Sensitive Teeth: Causes, Prevention and Treatment

 In oral hygiene

Ouch! Most of us have experienced that particularly sharp burst of pain from our teeth which ruins having ice-cream on a hot summer’s day, or takes the comfort out of hot cocoa in winter, and can make us wince when we are brushing our teeth. According to statistics, more than half the population know the feeling, because they suffer from sensitive teeth.

The Causes of Tooth Sensitivity

Tooth sensitivity occurs when the natural protection system of your teeth is compromised. Teeth are made up of dentin, a substance housing tiny tubes containing nerve endings. These nerves are unprotected when tooth enamel thins, or when receding gums leave the roots (which don’t have a protective coat of enamel) exposed. The result is that short, extremely sharp shock you experience when you have acidic, sweet, hot or cold foods or drinks, or if you breathe in cold air. Like any nerve pain, it’s one of the nastiest of pains.

Thinning enamel, gum recession and root exposure can be brought about by aging; poor tooth brushing habits; grinding your teeth; broken teeth; old leaking fillings or tooth decay. It can also happen briefly after dental procedures like fillings, crowns or bleaching.

Stopping sensitivity

Depending on the cause of the sensitivity, treating it can be a simple or more complicated procedure.

Filling a cavity, or redoing an old filling is no problem. The application of a fluoride gel or sealant by your dentist while you are in his chair, is pretty simple, too, and helps with thinning enamel. Following that up at home with a fluoride toothpaste that desensitizes the nerve-endings in the dentin, is also just a matter of changing your normal toothpaste. You can also apply the fluoride toothpaste directly to sensitive areas.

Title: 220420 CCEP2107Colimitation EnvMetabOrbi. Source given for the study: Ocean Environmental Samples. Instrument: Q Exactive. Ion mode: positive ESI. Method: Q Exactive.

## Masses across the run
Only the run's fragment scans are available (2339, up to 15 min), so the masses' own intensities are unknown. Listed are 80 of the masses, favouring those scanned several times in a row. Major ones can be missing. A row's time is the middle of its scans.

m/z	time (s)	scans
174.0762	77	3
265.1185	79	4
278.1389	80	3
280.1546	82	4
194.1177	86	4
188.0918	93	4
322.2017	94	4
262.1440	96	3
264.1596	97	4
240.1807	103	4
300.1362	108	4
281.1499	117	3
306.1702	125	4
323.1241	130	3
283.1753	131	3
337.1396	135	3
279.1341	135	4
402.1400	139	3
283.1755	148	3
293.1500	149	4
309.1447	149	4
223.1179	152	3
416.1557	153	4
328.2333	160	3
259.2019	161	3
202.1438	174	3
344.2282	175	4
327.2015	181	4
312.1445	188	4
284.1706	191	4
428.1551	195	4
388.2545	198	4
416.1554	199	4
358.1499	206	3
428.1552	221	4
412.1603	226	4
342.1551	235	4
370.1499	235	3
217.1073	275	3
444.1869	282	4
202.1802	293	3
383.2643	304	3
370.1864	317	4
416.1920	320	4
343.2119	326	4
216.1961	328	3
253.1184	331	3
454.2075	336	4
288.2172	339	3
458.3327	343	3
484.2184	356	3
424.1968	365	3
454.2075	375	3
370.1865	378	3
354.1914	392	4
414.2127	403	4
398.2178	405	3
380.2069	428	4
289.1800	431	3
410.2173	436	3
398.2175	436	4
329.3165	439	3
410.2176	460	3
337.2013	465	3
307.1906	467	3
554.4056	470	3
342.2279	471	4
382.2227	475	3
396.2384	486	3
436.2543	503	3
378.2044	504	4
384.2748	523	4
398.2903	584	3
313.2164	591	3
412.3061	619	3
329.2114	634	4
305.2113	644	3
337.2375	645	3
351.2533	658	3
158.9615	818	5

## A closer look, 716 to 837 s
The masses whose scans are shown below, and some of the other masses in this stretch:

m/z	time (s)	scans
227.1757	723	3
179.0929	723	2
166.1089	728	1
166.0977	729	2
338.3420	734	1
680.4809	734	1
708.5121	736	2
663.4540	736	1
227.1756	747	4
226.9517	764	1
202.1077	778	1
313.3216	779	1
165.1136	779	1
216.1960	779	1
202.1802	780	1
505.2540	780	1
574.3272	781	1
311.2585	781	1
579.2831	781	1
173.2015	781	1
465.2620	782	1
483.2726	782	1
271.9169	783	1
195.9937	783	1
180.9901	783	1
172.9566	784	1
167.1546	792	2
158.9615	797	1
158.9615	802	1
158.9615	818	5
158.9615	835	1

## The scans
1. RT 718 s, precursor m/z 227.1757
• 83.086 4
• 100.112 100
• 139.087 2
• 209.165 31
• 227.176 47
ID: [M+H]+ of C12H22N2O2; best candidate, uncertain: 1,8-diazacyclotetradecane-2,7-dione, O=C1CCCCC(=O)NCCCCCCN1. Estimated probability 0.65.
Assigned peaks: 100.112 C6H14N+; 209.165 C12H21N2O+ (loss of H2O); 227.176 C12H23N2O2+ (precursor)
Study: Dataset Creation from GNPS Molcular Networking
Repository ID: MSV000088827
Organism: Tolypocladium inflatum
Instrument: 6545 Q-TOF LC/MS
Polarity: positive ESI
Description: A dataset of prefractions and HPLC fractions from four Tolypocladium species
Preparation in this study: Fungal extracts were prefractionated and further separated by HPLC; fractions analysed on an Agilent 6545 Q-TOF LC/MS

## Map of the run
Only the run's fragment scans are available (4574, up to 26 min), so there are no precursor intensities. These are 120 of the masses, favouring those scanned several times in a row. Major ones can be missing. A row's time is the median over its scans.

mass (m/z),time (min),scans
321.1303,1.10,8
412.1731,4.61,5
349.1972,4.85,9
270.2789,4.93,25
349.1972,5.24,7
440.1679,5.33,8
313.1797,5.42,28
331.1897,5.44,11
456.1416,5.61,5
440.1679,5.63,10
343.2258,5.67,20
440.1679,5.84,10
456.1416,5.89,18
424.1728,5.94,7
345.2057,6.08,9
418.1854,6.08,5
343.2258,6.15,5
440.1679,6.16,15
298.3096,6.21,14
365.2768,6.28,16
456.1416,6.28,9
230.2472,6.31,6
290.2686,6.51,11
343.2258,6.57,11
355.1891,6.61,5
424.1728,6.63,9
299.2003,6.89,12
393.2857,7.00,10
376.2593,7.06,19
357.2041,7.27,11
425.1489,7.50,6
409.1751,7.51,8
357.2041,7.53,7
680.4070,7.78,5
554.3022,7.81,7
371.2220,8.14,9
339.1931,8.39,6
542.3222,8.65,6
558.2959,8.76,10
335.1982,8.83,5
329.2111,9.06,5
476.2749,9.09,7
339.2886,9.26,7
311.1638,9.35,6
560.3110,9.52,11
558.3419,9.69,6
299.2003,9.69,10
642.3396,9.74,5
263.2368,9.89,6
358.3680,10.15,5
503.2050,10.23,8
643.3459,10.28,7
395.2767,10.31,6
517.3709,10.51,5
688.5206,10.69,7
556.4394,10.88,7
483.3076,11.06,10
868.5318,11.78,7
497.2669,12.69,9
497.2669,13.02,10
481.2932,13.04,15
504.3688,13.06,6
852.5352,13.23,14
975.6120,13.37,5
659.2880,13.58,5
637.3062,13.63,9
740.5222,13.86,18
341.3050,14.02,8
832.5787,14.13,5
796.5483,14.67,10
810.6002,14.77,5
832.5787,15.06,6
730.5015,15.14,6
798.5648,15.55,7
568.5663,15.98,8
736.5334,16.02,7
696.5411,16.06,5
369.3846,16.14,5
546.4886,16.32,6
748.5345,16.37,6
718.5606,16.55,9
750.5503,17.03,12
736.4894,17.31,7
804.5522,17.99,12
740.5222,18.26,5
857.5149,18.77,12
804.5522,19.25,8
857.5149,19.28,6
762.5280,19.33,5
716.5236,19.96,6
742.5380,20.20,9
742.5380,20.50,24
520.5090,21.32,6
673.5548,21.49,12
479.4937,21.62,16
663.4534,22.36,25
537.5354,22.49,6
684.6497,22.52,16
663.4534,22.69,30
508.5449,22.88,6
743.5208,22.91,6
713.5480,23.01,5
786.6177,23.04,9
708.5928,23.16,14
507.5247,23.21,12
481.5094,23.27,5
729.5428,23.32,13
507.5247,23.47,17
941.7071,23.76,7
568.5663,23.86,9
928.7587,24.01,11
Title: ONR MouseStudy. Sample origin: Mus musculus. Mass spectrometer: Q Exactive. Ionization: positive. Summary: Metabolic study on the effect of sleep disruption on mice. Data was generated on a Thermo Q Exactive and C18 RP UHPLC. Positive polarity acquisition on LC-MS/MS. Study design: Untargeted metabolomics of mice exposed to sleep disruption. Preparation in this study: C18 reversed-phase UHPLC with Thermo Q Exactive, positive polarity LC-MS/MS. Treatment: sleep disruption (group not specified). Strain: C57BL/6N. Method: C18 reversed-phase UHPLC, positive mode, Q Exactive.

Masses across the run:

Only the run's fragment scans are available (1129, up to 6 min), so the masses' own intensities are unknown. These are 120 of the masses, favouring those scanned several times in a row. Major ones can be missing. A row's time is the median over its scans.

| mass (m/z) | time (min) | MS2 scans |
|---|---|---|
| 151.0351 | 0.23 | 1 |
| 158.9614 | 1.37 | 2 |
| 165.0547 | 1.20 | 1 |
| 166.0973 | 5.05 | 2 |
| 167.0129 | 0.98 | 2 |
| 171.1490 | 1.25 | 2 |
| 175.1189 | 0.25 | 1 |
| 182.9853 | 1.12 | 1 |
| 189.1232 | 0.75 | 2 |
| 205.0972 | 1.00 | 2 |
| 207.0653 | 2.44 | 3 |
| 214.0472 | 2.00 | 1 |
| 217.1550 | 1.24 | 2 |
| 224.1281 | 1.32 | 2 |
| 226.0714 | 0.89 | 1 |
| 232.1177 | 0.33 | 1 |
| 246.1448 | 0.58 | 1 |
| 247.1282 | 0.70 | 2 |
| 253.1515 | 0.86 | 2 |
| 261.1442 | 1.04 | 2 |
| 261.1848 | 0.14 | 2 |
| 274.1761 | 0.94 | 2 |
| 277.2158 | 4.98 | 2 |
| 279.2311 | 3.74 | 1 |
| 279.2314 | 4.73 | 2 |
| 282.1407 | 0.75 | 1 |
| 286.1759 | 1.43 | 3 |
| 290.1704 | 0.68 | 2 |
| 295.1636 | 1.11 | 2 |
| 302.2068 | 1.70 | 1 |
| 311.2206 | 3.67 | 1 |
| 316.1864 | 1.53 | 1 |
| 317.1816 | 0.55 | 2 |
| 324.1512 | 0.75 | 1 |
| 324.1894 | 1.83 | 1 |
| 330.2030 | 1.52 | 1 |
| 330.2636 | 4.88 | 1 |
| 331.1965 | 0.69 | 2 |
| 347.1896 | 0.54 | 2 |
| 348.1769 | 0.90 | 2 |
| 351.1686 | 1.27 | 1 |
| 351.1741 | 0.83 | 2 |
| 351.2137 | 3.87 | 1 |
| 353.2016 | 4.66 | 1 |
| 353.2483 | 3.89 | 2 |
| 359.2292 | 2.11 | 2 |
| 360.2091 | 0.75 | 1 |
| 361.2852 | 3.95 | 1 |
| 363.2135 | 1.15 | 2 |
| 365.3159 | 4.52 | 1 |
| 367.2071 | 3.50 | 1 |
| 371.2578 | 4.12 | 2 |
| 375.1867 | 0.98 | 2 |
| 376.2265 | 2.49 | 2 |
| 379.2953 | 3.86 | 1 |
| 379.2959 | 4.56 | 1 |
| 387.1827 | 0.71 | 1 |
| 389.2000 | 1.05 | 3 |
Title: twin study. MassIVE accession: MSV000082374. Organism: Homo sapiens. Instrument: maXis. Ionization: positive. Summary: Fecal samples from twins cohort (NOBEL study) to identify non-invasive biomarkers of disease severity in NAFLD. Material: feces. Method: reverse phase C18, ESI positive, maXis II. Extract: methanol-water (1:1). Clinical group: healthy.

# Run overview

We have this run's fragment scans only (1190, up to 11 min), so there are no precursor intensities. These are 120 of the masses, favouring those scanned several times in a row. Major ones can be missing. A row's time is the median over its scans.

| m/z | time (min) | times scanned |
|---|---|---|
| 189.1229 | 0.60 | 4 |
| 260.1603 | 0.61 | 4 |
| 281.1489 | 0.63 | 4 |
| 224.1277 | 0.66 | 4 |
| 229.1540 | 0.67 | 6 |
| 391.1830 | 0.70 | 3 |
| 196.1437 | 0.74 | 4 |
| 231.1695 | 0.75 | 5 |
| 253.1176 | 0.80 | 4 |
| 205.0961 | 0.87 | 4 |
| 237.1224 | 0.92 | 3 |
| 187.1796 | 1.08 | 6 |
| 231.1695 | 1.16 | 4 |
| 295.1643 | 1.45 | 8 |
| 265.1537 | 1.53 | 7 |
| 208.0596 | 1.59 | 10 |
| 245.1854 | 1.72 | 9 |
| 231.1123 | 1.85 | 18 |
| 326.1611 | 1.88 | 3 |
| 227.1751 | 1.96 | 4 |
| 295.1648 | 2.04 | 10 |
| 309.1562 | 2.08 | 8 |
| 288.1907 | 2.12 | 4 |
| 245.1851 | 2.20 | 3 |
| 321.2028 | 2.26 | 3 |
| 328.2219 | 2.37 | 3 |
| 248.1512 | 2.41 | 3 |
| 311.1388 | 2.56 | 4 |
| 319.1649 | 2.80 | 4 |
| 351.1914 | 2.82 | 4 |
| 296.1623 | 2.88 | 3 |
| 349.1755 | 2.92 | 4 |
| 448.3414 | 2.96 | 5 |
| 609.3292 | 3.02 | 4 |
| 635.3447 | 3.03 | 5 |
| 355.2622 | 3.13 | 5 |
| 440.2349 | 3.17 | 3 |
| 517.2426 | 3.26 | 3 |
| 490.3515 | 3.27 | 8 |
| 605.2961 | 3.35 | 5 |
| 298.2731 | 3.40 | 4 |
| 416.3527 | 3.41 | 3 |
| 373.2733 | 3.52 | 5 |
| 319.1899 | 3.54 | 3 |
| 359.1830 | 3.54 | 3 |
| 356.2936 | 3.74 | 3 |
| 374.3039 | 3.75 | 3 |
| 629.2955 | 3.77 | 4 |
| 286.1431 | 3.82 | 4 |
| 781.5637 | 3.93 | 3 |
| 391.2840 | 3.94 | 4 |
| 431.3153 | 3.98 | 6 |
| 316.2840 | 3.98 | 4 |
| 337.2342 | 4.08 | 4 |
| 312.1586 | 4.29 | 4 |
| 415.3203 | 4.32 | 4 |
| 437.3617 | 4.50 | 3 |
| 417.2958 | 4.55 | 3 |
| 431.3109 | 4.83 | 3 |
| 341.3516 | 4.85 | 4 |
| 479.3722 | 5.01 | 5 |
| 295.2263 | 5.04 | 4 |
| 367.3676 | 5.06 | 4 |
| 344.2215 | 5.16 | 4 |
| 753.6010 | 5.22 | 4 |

Changing some habits

  • Your dentist will advise you to be very careful when brushing your teeth, avoiding hard brushes and being gentle when brushing. Brushing from side-to-side, particularly along the gum line, is more likely to cause enamel loss and gum recession, so be sure to use an up-and-down motion. Also, avoid brushing too soon after eating – some foods have a tendency to weaken the enamel, so waiting for about an hour can give the enamel time to settle.
  • Try to avoid acidic and sugary foods, which are known to increase the build-up of plaque, resulting in tooth decay and possibly in gum disease.
  • Stop grinding or clenching your teeth by reducing stress, or ask your dentist for a mouth guard.

Dealing with gum recession

Correcting gum recession is a tougher problem. Your dentist might decide to use a deep-cleaning procedure called planning or scaling, to remove any built-up tartar under the gum-line. If this doesn’t prove effective, you may be referred to a periodontist for a gum graft. This will protect your root surfaces, and, as a bonus, keep your teeth from loosening because of gum damage.

Do not ignore tooth sensitivity if it fails to disappear after a short while. Seek your dentist’s advice: This way you can either get treatment to solve the sensitivity, or you have a chance of getting in early if you are dealing with more serious issues.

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